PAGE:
"THE COURT: Members of the Jury, the Court will allow this testimony for the limited purpose of casting light . . . on the question of motive . . . For no other purpose is this testimony admitted. It's not admitted for the purpose of establishing the truth or falsity of the facts stated by the witness." When the witness then responded to the question with an expression of opinion as to why his house rather than his brother's had been the target, the court sustained defense counsel's objection and stated as follows: "The Jury will disregard the statements of the witness as to his opinion. The conclusion . . . is for the Jury to draw. The Court will caution [the witness] not to express your opinion . . . unless specifically asked for."
Even if, arguendo, the challenged testimony had the incidental effect of placing appellants' characters in issue, it is well settled that evidence otherwise admissible is not rendered inadmissible because it incidentally places the defendant's character in issue. Wyatt v. State, 206 Ga. 613 (57 SE2d 914) (1950); Boling v. State, supra. The court did not err in admitting the testimony.
3. The record reveals no request for a jury instruction on eyewitness testimony, and, moreover, appellant shows no harm resulting from the omission of such an instruction. Even, arguendo, had the omission been error, reversal of the judgment would not be authorized absent a showing of resultant prejudice. Dill v. State, 222 Ga. 793 (152 SE2d 741) (1966); McKenney v. State, 163 Ga. App. 545 (295 SE2d 217) (1982).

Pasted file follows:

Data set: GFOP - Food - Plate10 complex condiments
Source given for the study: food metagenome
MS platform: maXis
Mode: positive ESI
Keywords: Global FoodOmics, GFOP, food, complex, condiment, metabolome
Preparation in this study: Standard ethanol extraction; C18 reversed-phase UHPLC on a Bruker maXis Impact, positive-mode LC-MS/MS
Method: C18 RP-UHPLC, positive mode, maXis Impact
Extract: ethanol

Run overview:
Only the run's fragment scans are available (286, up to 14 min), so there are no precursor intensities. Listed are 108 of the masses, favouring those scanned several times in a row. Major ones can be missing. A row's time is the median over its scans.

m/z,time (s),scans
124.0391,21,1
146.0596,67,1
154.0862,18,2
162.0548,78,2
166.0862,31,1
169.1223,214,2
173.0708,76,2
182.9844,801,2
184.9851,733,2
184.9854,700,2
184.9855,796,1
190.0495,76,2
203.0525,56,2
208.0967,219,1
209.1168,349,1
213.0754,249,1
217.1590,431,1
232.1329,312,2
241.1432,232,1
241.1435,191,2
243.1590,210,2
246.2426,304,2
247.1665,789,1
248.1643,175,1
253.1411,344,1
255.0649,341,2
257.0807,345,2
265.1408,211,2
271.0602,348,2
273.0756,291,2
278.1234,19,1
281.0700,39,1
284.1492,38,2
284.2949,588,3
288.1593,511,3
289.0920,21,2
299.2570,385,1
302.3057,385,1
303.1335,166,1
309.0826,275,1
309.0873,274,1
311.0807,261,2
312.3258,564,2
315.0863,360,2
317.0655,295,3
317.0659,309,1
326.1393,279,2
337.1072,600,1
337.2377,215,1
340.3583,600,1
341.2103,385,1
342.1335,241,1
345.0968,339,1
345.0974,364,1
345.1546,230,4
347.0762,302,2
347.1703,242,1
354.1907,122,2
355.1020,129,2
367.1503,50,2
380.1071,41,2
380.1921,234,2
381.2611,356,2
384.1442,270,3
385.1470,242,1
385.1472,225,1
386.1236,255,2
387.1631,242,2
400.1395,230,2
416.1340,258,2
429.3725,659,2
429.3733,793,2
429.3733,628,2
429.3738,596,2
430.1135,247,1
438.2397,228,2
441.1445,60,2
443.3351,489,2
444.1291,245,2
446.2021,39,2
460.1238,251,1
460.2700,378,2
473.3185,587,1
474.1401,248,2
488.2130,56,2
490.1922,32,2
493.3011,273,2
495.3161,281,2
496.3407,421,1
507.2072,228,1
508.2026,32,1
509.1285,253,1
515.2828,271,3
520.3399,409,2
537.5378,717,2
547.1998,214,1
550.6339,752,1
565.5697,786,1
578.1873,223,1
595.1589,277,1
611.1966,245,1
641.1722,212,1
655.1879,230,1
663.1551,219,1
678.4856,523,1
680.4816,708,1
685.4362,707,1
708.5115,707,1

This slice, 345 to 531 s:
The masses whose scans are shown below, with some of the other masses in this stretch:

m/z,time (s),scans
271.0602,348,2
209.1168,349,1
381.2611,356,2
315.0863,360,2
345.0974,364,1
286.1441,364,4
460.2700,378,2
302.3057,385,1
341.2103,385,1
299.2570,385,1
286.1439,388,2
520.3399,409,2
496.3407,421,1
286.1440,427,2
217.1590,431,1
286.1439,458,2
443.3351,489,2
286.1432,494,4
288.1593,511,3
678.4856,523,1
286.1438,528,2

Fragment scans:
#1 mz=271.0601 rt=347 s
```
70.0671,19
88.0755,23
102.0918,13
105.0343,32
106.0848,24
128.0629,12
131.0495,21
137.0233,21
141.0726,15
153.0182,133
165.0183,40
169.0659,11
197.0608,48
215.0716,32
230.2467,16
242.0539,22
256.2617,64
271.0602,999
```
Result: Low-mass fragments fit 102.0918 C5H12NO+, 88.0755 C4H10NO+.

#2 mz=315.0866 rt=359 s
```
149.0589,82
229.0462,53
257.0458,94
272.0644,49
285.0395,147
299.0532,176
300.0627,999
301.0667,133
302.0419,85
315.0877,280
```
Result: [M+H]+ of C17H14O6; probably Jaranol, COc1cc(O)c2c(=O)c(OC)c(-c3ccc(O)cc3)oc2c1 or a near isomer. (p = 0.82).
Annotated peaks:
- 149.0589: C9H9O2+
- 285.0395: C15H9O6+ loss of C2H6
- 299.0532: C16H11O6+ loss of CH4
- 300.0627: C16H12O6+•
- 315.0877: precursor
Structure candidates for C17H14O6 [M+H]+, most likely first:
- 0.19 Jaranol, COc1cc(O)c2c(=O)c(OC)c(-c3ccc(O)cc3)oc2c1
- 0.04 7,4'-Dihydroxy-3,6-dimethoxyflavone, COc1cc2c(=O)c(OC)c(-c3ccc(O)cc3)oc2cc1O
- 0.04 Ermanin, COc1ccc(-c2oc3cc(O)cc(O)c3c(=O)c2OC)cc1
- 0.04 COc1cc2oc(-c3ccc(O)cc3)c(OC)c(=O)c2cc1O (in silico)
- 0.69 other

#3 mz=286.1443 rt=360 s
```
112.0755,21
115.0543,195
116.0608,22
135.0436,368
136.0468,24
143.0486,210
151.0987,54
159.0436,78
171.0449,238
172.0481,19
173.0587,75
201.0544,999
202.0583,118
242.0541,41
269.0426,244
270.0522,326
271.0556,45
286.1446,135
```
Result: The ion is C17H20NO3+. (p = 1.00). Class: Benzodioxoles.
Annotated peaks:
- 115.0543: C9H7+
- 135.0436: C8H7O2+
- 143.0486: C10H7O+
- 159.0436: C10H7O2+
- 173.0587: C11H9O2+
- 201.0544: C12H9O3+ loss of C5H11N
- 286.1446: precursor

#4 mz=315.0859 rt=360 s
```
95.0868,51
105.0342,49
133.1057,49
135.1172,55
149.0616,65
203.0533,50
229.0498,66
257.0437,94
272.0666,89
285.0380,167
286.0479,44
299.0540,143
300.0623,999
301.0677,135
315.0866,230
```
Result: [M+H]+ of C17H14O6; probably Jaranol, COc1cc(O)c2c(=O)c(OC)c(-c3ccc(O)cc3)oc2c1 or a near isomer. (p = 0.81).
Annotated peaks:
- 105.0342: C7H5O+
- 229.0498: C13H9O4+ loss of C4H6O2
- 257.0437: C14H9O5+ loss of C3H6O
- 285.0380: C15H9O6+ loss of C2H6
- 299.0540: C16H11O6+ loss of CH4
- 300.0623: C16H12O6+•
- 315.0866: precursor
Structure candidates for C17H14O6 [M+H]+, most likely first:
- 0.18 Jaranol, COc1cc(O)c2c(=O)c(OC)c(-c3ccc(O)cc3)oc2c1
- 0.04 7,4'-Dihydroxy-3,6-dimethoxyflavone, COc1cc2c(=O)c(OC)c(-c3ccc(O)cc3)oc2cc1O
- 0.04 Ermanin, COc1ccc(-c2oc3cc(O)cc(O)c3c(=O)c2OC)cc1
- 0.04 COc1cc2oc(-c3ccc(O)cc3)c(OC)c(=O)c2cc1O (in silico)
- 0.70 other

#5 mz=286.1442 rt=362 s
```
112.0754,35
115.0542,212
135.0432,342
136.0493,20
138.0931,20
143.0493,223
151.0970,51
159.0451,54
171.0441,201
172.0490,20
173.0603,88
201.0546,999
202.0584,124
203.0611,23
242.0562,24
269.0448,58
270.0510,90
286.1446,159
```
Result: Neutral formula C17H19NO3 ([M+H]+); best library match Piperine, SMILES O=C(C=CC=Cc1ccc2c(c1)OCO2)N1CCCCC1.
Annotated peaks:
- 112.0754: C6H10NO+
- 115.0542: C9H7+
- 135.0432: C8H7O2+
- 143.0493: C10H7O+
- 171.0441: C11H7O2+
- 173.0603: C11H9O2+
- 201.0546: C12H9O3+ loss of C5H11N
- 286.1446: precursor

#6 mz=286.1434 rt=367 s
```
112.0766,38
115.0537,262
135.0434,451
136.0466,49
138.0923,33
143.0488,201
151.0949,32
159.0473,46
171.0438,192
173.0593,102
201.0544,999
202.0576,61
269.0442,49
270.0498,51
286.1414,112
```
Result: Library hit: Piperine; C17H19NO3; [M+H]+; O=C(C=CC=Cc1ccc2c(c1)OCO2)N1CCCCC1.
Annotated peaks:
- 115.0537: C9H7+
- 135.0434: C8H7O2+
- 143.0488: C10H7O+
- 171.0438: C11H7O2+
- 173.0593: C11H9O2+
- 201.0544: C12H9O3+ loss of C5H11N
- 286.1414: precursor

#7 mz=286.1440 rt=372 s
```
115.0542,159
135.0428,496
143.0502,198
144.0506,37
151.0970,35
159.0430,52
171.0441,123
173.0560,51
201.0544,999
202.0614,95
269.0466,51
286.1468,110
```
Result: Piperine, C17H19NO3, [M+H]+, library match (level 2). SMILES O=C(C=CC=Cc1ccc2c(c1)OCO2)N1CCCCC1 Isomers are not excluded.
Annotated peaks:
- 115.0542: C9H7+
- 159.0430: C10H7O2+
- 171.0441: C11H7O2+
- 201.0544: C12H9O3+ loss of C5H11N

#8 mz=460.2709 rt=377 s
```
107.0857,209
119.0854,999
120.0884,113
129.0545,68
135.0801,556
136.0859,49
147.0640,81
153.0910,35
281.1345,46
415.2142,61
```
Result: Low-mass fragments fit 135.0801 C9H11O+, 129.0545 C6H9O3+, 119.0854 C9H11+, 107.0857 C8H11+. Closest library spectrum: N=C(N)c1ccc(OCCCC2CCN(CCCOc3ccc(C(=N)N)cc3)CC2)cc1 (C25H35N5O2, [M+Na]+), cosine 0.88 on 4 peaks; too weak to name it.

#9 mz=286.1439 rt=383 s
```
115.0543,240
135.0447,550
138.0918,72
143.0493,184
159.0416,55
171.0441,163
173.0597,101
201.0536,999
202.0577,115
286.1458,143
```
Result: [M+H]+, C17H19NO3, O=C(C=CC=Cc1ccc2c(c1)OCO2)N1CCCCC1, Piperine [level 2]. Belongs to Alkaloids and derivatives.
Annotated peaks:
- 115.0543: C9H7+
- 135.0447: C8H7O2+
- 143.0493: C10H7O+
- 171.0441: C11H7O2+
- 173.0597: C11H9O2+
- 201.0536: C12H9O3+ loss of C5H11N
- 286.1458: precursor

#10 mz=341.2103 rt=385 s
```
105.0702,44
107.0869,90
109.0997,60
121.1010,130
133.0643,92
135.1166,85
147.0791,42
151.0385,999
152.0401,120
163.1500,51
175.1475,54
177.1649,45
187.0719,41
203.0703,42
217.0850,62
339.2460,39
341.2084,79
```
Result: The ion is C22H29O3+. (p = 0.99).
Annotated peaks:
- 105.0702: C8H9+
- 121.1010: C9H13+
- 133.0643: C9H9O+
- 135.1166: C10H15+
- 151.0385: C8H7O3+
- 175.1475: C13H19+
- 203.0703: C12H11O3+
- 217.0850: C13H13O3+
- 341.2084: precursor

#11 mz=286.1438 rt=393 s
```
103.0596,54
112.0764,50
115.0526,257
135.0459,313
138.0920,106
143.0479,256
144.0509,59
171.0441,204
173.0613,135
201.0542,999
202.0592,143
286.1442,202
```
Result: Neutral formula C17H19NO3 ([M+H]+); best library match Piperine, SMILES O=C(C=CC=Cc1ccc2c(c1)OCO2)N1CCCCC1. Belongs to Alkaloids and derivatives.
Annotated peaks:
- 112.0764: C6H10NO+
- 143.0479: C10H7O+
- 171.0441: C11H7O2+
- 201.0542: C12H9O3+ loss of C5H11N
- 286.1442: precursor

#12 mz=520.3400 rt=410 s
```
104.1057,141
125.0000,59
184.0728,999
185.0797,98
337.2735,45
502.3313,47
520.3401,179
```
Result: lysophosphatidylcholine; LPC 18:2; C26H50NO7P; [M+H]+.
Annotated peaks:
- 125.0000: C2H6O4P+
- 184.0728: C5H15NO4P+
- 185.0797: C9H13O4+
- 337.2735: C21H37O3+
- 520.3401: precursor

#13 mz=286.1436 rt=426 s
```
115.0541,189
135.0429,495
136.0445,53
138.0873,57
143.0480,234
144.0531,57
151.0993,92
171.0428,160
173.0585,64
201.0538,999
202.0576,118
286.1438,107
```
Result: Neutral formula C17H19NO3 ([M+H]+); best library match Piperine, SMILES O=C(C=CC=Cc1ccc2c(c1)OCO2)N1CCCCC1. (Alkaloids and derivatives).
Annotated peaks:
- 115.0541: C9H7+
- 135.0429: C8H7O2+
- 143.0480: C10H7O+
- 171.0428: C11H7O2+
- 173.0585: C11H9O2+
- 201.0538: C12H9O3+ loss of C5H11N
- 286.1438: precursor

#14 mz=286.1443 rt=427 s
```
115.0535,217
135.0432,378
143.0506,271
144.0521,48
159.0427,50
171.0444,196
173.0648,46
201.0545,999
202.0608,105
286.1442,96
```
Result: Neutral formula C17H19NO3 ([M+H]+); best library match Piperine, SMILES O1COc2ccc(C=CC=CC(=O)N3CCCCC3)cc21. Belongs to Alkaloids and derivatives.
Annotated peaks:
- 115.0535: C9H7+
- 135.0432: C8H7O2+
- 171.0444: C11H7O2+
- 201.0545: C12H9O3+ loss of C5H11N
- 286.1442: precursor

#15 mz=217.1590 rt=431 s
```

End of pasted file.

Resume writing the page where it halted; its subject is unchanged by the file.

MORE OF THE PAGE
4. Neither ground urged in support of appellants' motion for a new trial was such as to require that the court grant the motion. The primary basis on which appellants alleged ineffective assistance of counsel was defense counsel's failure to subpoena certain alibi witnesses whose names appellants had supplied. The record discloses that testimony tending to establish an alibi defense was proffered at trial; the testimony of other witnesses to the same effect, therefore, would have been cumulative. It is not error to exclude evidence that is merely cumulative of other evidence actually introduced at trial. Wilbanks v. State, 165 Ga. App. 876 (303 SE2d 144) (1983); Jackson v. State, 143 Ga. App. 734 (240 SE2d 180) (1977). Moreover, as the court remarked at the hearing on the motion for new trial, the fact that appellants had apparently from time to time given defense counsel conflicting accounts of their whereabouts at the crucial time would tend to make counsel doubt the necessity or the wisdom of subpoenaing alibi witnesses.
Appellant cites as additional examples of defense counsel's ineffectiveness his failure to file certain motions and to request certain jury charges. Like the decision not to subpoena certain witnesses, this is essentially a matter of trial strategy. It is well settled that decisions as to trial strategy are within the discretion of counsel, and the fact that the defendant disagrees with the decision or that another attorney might have exercised a different judgment does not in and of itself mean that the defendant was denied effective assistance of counsel. Pitts v. Glass, 231 Ga. 638 (203 SE2d 515) (1974). This enumeration is without merit.
5. A motion for new trial based on newly discovered evidence should be granted only if certain criteria are met. See Bell v. State, 227 Ga. 800 (183 SE2d 357) (1971); Fryer v. State, 165 Ga. App. 157 (299 SE2d 884) (1983); Walters v. State, 128 Ga. App. 232 (196 SE2d 326) (1973). Since the transcript of the motion for new trial reveals that the alleged "new evidence" involved retractions of the prior sworn testimony of certain defendants regarding one another's activities relative to the offense charged, we find that the accepted standards were not met and that the court did not err in refusing to grant a new trial on the basis of such "evidence."
Bruce L. Udolf, District Attorney, for appellee.
J. Richardson Brannon, for appellants.
Thursday May 21 18:37 EDT